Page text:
Issa Arnita, director of communications for the Centerville, Utah-based company, said in an email: “At times we hire lobbyists to educate various groups on the benefits of public/private partnerships in corrections. 

“We are participating in the competitive bid process, and we look forward to a decision by the state of New Hampshire,” Issa wrote. 

Berke’s firm on its website says its lobbyists “utilize their knowledge of the legislative and regulatory process and their long-term, trusted relationships with decision makers to achieve their clients’ goals.” 

Management & Training Corp.’s proposal included building a prison on Hackett Hill in Manchester. 

A third firm, The GEO Group of Boca Raton, Fla., paid at least $10,000 to Dennehy & Bouley. Lobbyist Jim Bouley couldn’t be reached for comment, but GEO Group spokesman Pablo Paez said in an email: 

“Since the procurement in New Hampshire is ongoing, it wouldn’t be appropriate for us to comment on our proposal or the process. 

“Our company participates in the political process in states across the country, including New Hampshire, . . . as do a variety of organizations, including private corporations and organized labor organizations, through lobbyist representation and contributions to political candidates and parties who support different public policy viewpoints.” 

One company, NH Hunt Justice Group, has not hired any lobbyists. 

“We don’t see a need to lobby,” said Buddy Johns, president of CGL, an affiliate of the Hunt Companies, a Texas construction firm. Hunt Companies and LaSalle Corrections, a prison operator also based in Texas, have formed the NH Hunt Justice Group, which lists its home office in El Paso, Texas. He said the procurement process appeared straight forward.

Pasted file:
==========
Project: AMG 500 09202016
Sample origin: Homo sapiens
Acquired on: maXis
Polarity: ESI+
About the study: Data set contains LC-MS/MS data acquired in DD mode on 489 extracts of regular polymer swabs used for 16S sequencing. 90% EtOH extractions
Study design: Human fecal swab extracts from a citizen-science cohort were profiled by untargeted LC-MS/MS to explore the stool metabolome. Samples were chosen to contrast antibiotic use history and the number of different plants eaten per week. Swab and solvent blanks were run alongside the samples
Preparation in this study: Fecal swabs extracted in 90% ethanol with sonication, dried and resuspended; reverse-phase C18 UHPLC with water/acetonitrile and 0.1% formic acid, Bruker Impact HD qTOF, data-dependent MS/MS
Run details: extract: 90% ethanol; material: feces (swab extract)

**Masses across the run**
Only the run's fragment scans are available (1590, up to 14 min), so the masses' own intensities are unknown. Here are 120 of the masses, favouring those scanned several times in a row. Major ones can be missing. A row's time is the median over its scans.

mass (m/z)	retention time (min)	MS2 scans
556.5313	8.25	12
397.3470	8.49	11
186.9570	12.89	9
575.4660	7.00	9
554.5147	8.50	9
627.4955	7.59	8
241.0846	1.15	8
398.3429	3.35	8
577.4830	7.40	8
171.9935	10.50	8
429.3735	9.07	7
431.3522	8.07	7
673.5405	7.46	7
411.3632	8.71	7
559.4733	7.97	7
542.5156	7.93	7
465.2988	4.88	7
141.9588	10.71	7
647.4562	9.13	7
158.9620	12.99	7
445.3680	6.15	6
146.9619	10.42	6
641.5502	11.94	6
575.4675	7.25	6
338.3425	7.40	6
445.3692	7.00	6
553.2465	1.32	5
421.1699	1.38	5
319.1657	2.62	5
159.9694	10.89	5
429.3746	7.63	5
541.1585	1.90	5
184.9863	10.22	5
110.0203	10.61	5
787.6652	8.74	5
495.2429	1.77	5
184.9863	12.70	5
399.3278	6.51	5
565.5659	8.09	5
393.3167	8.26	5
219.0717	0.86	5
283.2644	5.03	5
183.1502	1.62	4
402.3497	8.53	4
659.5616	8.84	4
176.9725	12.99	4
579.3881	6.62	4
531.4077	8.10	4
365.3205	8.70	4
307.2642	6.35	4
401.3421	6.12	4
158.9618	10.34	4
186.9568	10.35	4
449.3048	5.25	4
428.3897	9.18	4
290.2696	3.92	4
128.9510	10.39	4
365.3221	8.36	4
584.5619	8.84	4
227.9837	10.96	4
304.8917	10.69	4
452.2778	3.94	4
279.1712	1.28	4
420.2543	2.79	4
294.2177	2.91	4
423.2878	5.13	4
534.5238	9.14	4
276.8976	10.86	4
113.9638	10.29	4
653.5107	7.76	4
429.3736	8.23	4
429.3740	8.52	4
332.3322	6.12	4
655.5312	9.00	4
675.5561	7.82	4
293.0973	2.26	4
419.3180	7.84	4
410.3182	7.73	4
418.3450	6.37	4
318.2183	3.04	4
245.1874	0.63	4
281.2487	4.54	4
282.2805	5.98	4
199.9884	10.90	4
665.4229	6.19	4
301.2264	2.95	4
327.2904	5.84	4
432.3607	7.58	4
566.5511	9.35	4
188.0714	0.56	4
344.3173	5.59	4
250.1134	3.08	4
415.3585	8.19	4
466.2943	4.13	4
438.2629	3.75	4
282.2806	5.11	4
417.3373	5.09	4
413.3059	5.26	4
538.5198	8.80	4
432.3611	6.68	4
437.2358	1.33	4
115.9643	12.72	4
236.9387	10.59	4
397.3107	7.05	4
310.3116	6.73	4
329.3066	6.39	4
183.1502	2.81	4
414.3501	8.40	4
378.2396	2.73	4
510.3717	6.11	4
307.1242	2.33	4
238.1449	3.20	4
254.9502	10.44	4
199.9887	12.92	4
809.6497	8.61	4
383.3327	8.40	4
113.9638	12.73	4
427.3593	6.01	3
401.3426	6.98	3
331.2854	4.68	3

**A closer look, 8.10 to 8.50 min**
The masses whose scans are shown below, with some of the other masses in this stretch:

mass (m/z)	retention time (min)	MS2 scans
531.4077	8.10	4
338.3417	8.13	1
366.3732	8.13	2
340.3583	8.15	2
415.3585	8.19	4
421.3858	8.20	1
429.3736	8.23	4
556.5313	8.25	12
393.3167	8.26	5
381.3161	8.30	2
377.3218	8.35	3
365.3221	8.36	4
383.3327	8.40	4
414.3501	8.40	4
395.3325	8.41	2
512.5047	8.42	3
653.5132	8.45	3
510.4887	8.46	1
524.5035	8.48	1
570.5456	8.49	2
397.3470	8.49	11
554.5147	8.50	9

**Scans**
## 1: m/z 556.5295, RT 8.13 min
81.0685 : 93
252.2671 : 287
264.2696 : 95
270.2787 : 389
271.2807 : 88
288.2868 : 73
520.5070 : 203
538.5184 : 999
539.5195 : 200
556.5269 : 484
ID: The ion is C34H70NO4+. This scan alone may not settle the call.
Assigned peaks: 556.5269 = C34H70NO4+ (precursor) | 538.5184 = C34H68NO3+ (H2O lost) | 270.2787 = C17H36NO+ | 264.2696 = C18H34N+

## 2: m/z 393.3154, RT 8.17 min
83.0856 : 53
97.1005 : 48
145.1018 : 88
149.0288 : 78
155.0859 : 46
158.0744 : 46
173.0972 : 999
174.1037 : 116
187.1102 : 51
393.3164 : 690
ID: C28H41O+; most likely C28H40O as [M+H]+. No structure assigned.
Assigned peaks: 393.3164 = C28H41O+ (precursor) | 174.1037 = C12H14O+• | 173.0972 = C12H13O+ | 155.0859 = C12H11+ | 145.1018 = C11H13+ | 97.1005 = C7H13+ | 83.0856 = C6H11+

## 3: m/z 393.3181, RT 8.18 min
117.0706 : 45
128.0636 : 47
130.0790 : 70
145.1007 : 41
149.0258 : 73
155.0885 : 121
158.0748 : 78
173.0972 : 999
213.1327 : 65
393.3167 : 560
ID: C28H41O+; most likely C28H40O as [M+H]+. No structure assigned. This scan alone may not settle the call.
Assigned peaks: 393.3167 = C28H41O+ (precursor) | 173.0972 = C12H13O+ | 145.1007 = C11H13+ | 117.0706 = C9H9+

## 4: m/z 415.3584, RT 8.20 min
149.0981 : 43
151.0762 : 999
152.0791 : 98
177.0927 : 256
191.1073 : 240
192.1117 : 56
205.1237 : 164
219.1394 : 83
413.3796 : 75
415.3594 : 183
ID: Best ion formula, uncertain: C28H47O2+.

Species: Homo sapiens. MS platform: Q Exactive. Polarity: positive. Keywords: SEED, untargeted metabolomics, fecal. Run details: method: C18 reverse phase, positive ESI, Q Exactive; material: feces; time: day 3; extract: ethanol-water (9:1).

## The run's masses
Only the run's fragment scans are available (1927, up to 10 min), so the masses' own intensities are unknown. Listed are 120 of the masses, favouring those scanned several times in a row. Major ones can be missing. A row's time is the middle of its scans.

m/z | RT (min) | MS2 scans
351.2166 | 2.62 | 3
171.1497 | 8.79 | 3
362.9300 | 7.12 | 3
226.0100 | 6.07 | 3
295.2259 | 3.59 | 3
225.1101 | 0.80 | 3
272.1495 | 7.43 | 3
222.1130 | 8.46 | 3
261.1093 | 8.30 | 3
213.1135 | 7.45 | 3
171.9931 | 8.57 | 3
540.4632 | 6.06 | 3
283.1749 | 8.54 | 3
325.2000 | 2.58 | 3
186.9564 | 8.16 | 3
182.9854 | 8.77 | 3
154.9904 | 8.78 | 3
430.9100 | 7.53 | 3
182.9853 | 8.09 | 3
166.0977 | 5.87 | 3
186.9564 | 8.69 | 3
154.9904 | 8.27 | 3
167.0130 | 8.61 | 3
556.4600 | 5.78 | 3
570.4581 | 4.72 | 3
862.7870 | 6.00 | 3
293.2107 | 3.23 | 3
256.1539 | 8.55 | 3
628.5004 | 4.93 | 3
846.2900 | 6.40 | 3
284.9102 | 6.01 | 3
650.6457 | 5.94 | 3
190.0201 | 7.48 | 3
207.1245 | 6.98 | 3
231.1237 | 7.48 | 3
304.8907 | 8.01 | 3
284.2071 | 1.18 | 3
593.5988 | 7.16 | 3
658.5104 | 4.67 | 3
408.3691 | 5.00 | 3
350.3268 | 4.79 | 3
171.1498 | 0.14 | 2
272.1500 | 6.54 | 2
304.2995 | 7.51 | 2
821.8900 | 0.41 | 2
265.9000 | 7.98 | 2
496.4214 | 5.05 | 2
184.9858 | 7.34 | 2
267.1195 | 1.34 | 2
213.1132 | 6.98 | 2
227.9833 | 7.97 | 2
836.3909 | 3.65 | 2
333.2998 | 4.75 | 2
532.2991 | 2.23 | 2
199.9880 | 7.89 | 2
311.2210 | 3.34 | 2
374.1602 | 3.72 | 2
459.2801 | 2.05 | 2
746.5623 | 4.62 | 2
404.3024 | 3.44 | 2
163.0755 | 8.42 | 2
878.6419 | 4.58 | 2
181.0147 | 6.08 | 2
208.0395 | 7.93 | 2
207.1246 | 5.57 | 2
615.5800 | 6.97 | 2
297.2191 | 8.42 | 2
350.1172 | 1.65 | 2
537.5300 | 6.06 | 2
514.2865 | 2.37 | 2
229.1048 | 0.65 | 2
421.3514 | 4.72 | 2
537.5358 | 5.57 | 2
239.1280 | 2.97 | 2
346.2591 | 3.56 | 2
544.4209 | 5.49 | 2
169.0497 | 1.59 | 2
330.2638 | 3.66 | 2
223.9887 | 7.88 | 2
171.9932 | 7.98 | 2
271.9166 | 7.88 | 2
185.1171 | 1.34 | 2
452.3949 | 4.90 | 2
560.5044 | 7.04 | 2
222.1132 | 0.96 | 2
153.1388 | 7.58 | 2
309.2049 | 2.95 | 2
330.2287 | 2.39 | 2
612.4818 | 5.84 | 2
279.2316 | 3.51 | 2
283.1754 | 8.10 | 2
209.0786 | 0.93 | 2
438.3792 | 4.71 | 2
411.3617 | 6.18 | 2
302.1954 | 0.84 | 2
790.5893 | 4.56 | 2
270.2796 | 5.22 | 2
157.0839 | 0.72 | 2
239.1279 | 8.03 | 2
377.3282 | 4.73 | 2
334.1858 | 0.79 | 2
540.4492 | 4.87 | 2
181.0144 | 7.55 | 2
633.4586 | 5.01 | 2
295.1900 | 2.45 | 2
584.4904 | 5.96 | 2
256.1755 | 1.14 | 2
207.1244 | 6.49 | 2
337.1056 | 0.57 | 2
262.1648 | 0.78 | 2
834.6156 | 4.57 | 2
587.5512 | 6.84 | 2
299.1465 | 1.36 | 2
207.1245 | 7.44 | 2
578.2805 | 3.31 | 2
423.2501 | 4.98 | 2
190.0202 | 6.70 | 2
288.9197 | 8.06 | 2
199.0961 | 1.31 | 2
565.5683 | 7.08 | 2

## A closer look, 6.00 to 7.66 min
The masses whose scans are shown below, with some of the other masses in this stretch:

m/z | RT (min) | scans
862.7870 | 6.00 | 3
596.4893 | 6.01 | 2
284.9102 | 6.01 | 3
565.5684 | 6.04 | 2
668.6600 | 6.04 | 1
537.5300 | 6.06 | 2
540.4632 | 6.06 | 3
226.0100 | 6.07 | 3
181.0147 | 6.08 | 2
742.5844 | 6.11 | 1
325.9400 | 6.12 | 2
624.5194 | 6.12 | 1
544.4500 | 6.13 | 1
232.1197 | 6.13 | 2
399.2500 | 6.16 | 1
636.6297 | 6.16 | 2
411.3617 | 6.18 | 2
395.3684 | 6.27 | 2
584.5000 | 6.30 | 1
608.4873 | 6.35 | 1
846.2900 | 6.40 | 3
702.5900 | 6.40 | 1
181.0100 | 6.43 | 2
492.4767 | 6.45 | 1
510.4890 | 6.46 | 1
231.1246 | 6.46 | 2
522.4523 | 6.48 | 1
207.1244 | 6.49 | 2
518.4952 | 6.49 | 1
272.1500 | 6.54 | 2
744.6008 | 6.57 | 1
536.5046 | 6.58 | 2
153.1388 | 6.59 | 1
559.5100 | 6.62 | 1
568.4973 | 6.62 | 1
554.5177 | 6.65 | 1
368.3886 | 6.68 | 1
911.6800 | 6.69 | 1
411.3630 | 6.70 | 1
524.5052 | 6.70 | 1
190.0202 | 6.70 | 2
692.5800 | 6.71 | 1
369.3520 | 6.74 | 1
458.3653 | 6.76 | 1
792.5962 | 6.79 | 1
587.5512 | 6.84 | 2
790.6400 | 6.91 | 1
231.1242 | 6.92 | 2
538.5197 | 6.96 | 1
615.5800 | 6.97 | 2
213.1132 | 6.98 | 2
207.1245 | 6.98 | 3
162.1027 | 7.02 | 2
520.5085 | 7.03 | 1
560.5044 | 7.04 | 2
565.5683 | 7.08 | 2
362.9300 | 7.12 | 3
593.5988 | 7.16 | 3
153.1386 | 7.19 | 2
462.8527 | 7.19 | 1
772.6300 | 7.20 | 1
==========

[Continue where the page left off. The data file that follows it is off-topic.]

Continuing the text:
“Some people use outside services to make their point,” Johns said in a phone interview from Mexico. “I think we believe we’re the experts in what we do, and we’re best to make that point.”

Johns has said his company proposed building a new prison next to the existing men’s prison in Concord. LaSalle Corrections, based in Texas, would manage the prison if the state didn’t. 

CCA, which declined to discuss its specific lobbying efforts in New Hampshire, met earlier this year with Lancaster community leaders to let them know they were one of at least three communities being considered to host a possible prison costing $100 million to $120 million. Northumberland and Hinsdale were the others, according to Lancaster’s town manager. 

McGonagle said he “wouldn’t be surprised” if the Legislature forms a committee to study the state prisons. If the governor and Executive Council approved a contract, the Legislature would need to weigh in on the financial implication on the state budget, he said. 

Wendelboe said lobbying money in general could be spent on research, campaign donations or hosting events for legislators. 

McGonagle said he has talked with lobbyists about general issues. 

“Never did any of the representatives of the companies or their lobbyists try to talk specifically about any specific approach or their company’s proposal (regarding building a prison),” he said.

McGonagle said lobbyists often take part in the legislative process. 

“When there is legislation being discussed and a department has its view, a lobbyist representing a different interest may have their view,” McGonagle said. “It does perform a full discussion of the issue from multiple points of view. 

“I don’t object to their participation in the government process.”